By the second installment, I had ended up with a provisional structure, which typically comprises of four sections: history, discography highlights, recent activities and epilogue. Despite the obvious deficiencies, clichés and repetitive patterns, I have diligently tried be as elaborate as possible, intentionally omitting confidential or unverified and ambiguous information. I have occasionally revisited some of the features for minor edits; however the constant update of every feature is beyond my purpose. Since the first time of writing, things have changed (for instance Creative Wax has re-launched, Voyager is active again recording drum and bass and so on), so the line of accuracy has to be drawn at the time of first publishing.
Regrettably, the series have been dormant for quite some time. Some finished drafts have been shelved for good due to various reasons; others remain in a draft stage and might be revisited for publication in the foreseeable future, but I won’t make any promises 🙂
At this point, I would like to express my gratitude to the following people, who have helped with the particular series, for without their input, endorsement and feedback, the whole endeavour would be a collage of sparse, incoherent information and would add no value to their musical legacy.
Jason (for Hidden Agenda), Ashley and Tony for (Creative Wax), Caroline (for Partisan Recordings), Danny (for Endemic Void), Pete (for Voyager), Tim and James (for Essence Of Aura), John (for Foul Play) Alex and Graham (for Mouly & Lucida), Phil and Tony (for Precious Material).
As the title implies, the “Count To Ten” series is a top-10 countdown featuring the finest musical moments of favourite artists and labels. The selection criteria reflect on my own perspective, mood and sympathies. From classics to neglected b-sides and rarities, in strict chronological order, the series is a combination of overlooked and celebrated pieces of music. Future installments may include a mini-mix with the track-listing in question.
Although the series title is rather mundane, the concept was inspired by a picture of a film reel and the title must have been borrowed from the eponymous track by DRS & Enei, one of the highlights of the Fabriclive 62nd volume compiled by Kasra.
As of late 2016, the “Count To Ten” editions changed focus encompassing a wider scope, featuring countdowns with record sleeves/artwork illustrations and cross-genre d&b remixes. Future installments will include overlooked b-sides, compilation series and more.
A generic category, created to nest all features that do not fall into the rest of the categories. Under this “tree” you may find exclusive interviews, my guest contributions to other blogs, reviews, wordpress re-presses, radio shows, guest mixes and more.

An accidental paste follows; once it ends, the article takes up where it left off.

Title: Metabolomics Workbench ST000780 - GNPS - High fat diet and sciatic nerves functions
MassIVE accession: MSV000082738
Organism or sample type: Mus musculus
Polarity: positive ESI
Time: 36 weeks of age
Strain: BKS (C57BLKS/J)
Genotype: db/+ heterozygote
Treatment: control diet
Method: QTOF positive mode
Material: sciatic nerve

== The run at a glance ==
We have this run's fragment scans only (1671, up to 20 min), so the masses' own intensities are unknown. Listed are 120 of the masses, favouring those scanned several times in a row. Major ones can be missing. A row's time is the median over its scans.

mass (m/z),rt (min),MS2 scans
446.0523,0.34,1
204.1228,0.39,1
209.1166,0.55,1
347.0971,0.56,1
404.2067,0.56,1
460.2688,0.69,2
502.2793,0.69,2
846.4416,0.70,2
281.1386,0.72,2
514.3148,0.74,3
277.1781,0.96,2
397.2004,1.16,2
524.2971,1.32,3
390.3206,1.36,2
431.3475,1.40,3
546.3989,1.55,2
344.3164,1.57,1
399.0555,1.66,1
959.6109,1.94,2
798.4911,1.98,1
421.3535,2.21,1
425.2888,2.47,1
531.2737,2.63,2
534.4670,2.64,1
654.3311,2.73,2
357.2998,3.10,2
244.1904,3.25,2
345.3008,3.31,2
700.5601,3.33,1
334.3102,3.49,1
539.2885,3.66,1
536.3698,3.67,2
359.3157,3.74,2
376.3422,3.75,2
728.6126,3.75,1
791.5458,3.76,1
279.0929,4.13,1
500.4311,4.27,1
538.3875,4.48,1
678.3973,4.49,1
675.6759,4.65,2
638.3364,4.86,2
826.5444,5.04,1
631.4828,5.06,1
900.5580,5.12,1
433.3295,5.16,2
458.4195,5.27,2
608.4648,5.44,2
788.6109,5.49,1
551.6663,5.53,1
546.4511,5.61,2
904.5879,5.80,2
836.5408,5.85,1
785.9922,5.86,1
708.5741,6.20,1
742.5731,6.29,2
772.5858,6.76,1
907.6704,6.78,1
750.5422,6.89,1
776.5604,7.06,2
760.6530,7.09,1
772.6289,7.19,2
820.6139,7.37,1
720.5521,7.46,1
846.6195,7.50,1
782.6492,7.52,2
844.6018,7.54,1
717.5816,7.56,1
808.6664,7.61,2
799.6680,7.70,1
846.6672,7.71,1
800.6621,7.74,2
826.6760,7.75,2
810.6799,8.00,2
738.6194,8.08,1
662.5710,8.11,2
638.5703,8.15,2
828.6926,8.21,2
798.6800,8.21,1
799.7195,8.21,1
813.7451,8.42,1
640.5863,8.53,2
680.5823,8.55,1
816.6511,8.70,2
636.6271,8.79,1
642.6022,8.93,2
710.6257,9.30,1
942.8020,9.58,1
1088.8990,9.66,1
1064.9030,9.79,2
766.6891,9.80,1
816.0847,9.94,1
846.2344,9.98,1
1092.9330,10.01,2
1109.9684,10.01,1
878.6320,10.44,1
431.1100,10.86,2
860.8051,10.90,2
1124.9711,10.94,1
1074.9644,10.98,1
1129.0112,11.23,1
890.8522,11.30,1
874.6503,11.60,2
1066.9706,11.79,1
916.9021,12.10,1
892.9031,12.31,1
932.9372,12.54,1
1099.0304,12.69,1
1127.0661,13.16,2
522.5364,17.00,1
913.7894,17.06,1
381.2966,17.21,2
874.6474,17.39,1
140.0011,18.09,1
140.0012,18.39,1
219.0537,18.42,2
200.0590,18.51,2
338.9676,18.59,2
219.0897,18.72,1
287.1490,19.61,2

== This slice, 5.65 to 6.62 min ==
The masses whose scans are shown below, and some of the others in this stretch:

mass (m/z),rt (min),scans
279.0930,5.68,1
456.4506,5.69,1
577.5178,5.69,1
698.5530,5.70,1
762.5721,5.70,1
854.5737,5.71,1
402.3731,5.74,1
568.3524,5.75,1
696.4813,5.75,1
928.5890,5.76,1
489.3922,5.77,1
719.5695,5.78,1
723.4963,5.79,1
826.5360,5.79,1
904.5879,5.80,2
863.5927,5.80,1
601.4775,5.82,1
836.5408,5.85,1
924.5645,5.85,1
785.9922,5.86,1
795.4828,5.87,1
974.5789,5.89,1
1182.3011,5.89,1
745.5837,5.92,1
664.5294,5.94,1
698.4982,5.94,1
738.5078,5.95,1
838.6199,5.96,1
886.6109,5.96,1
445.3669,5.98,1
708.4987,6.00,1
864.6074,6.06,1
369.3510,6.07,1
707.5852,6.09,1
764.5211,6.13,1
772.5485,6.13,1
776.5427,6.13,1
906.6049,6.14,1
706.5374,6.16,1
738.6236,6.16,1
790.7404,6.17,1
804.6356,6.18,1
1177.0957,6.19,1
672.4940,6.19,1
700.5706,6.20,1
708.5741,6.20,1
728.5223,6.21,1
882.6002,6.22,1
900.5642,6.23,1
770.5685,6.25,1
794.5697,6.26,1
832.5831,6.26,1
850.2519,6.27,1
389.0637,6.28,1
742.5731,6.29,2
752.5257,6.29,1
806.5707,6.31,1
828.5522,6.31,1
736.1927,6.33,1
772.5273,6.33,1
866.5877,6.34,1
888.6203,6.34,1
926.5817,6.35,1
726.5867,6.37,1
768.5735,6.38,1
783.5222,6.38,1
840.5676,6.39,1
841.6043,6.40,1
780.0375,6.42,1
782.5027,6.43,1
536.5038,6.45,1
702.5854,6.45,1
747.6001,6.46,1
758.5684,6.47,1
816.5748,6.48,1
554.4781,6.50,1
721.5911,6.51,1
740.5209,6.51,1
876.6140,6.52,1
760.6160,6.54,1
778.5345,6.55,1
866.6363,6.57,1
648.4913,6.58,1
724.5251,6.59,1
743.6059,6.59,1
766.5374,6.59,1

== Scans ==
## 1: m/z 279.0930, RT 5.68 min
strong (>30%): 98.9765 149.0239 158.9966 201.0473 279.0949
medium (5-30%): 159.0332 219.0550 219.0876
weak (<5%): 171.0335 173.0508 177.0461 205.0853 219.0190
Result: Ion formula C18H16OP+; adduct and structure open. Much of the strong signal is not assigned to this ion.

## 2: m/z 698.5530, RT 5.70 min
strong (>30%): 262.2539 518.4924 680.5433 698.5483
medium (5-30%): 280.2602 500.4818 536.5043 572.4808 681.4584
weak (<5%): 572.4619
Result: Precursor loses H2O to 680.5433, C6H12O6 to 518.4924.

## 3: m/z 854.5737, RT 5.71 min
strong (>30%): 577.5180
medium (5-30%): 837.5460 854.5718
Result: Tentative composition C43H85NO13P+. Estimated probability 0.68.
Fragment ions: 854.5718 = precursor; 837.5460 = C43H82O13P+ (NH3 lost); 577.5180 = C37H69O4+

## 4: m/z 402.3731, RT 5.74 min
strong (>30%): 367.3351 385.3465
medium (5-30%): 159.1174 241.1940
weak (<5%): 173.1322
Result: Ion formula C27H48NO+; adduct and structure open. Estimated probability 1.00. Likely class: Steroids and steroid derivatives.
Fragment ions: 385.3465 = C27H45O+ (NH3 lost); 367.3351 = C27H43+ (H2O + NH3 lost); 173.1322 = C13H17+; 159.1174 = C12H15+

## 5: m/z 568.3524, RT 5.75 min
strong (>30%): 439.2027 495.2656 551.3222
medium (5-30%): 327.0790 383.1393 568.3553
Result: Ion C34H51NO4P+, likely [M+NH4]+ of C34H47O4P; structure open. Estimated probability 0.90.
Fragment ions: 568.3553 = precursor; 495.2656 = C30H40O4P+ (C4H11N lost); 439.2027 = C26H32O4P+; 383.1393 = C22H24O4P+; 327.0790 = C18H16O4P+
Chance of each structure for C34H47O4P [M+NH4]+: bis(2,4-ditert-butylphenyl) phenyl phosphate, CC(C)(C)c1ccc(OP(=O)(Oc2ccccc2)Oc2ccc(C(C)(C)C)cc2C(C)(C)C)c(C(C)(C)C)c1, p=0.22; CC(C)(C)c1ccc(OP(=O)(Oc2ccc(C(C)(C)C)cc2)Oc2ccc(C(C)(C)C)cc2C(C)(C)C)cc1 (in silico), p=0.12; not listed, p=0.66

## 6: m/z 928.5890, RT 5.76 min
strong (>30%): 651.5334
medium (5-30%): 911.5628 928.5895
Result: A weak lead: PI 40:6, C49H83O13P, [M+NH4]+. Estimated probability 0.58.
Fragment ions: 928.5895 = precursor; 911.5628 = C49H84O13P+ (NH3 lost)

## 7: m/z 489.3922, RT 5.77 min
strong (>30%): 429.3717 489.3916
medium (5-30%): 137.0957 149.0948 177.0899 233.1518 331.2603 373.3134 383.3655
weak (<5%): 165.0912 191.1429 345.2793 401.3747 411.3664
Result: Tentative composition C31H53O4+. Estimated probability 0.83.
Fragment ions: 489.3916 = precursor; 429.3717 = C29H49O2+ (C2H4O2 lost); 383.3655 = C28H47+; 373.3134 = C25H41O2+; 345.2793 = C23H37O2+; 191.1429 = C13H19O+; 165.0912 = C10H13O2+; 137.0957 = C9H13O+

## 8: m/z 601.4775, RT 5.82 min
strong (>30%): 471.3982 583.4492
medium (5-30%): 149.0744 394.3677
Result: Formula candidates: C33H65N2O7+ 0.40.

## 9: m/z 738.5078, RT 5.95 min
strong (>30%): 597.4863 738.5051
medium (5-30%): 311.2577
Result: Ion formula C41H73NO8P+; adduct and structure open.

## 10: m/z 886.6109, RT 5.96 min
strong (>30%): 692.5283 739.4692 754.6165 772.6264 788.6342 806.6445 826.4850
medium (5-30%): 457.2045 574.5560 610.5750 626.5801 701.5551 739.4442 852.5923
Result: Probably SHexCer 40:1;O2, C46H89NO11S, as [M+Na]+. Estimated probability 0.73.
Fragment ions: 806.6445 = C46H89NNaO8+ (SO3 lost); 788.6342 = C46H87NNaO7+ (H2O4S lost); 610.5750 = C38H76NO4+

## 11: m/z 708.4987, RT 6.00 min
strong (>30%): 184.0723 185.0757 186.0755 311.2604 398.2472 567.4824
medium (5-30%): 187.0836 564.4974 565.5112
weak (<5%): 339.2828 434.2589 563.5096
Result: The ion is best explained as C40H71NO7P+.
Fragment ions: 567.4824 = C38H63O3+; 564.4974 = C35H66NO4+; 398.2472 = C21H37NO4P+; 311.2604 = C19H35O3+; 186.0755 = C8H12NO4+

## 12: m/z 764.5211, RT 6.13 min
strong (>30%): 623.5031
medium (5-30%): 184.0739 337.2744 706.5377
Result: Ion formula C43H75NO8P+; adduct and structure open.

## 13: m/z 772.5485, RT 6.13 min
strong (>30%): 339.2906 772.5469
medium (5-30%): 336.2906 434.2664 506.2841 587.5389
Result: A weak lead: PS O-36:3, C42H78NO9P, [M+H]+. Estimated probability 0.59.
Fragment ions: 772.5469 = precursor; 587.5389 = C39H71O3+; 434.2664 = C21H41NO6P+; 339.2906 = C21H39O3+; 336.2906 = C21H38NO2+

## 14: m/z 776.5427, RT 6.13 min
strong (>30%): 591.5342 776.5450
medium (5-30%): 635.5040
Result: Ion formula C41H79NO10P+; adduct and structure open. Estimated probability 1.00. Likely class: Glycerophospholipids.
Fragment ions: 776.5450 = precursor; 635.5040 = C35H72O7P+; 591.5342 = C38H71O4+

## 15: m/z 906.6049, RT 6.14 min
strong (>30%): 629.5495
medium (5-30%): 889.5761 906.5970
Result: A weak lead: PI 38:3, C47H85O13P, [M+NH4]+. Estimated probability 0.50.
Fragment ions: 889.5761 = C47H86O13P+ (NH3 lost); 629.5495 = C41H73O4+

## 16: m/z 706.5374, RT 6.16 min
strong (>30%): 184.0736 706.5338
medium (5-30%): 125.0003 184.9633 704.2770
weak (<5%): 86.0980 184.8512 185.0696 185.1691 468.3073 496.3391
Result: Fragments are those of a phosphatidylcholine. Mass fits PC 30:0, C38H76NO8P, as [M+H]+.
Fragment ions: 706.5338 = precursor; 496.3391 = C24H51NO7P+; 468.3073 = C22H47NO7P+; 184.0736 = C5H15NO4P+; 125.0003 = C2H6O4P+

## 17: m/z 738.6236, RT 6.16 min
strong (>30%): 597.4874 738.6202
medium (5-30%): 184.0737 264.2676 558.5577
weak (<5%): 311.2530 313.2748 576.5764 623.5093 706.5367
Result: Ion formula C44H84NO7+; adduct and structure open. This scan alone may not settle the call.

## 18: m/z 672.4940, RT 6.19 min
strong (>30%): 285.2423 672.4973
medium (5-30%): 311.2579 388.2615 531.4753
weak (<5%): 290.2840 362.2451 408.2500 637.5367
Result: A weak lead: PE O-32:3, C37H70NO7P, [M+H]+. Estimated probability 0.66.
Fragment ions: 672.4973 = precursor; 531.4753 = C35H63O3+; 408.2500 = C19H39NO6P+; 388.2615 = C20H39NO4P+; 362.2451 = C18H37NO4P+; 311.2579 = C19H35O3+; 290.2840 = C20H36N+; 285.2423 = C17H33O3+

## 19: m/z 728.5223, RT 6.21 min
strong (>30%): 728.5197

- On The Outside, Looking In – Vol. 1
- Tracks I Wish I’d Written – Issue #12
- Count To Ten: Drum & Bass Sleeves & Illustrations – Part 2
- Count To Ten: Cross-genre drum & bass remixes – Part 3 and 4
- Secret Life: Inside Boymerang’s Balance Of The Force
- See Forever: Inside Voyager’s discography
Obsolete or Complete series:
I had already (anonymously) published the first three parts of the series on a friend’s website. This early material kick-started the blog and is essentially an account of five days from the diary of a vinyl and music enthusiast. The timeline is non-linear, with events taking place in Athens and London, spanning a period from 1994 to 2013, when the series concluded. Many parts are auto-biographical; hence all places and dates are accurate. However, a few details have been intentionally twisted (in fact a slightly different version of the reality), adding a pseudo-romantic tone to the narrative.
The first four parts of the series were published on April 2012. I had already decided that it would be a five-part series; however it took me almost a year to come up with an appropriate closure. The series concluded in February 2013, after a trip to London. The blog’s thematic was already following a different trajectory and it was evident that it was the right time to wrap up the series.
If I had to summarize the abstract theme of the series, consisting of the cloudy recollection of past events and the tendency to romanticize them, memories intertwined with wishful thinking, the invisible boundary between what actually happened and what could have happened, I would choose the opening lyric of the song “Charlotte Sometimes” by The Cure: “All the faces, all the voices blur, change to one face, change to one voice …”
The “Memoirs Of A Vinyl Junkie” had been the primary material to start the blog, however drafts for the next two categories were already in place. The next series entitled “Jump The Q”, was a shortlist of brief questions (some personal, some tricky) looking for equally brief answers, addressed to artists, producers, promoters, djs, friends and affiliates of the blog in general. All features are supplemented with an introductory presentation of my guest, biography as well as recent activities and events.
The series title is obviously a dull wordplay, inspired by a true story/misadventure, that took place outside “The End” club in London, and went on to become a private joke. To cut a long story short, a desperate attempt by a couple of cheeky lads to circumvent a long queue shortly before the “one out – one in” mode and the cinematic outcome seconds later.
The questionnaire is intentionally designed to be simple (silly and entertaining at times) rather than thought-provoking and doesn’t substitute an interview. The general idea is to discover a few personal details – from their favourite drink to the worst live performance they’ve witnessed – about people, whose work I admire and respect.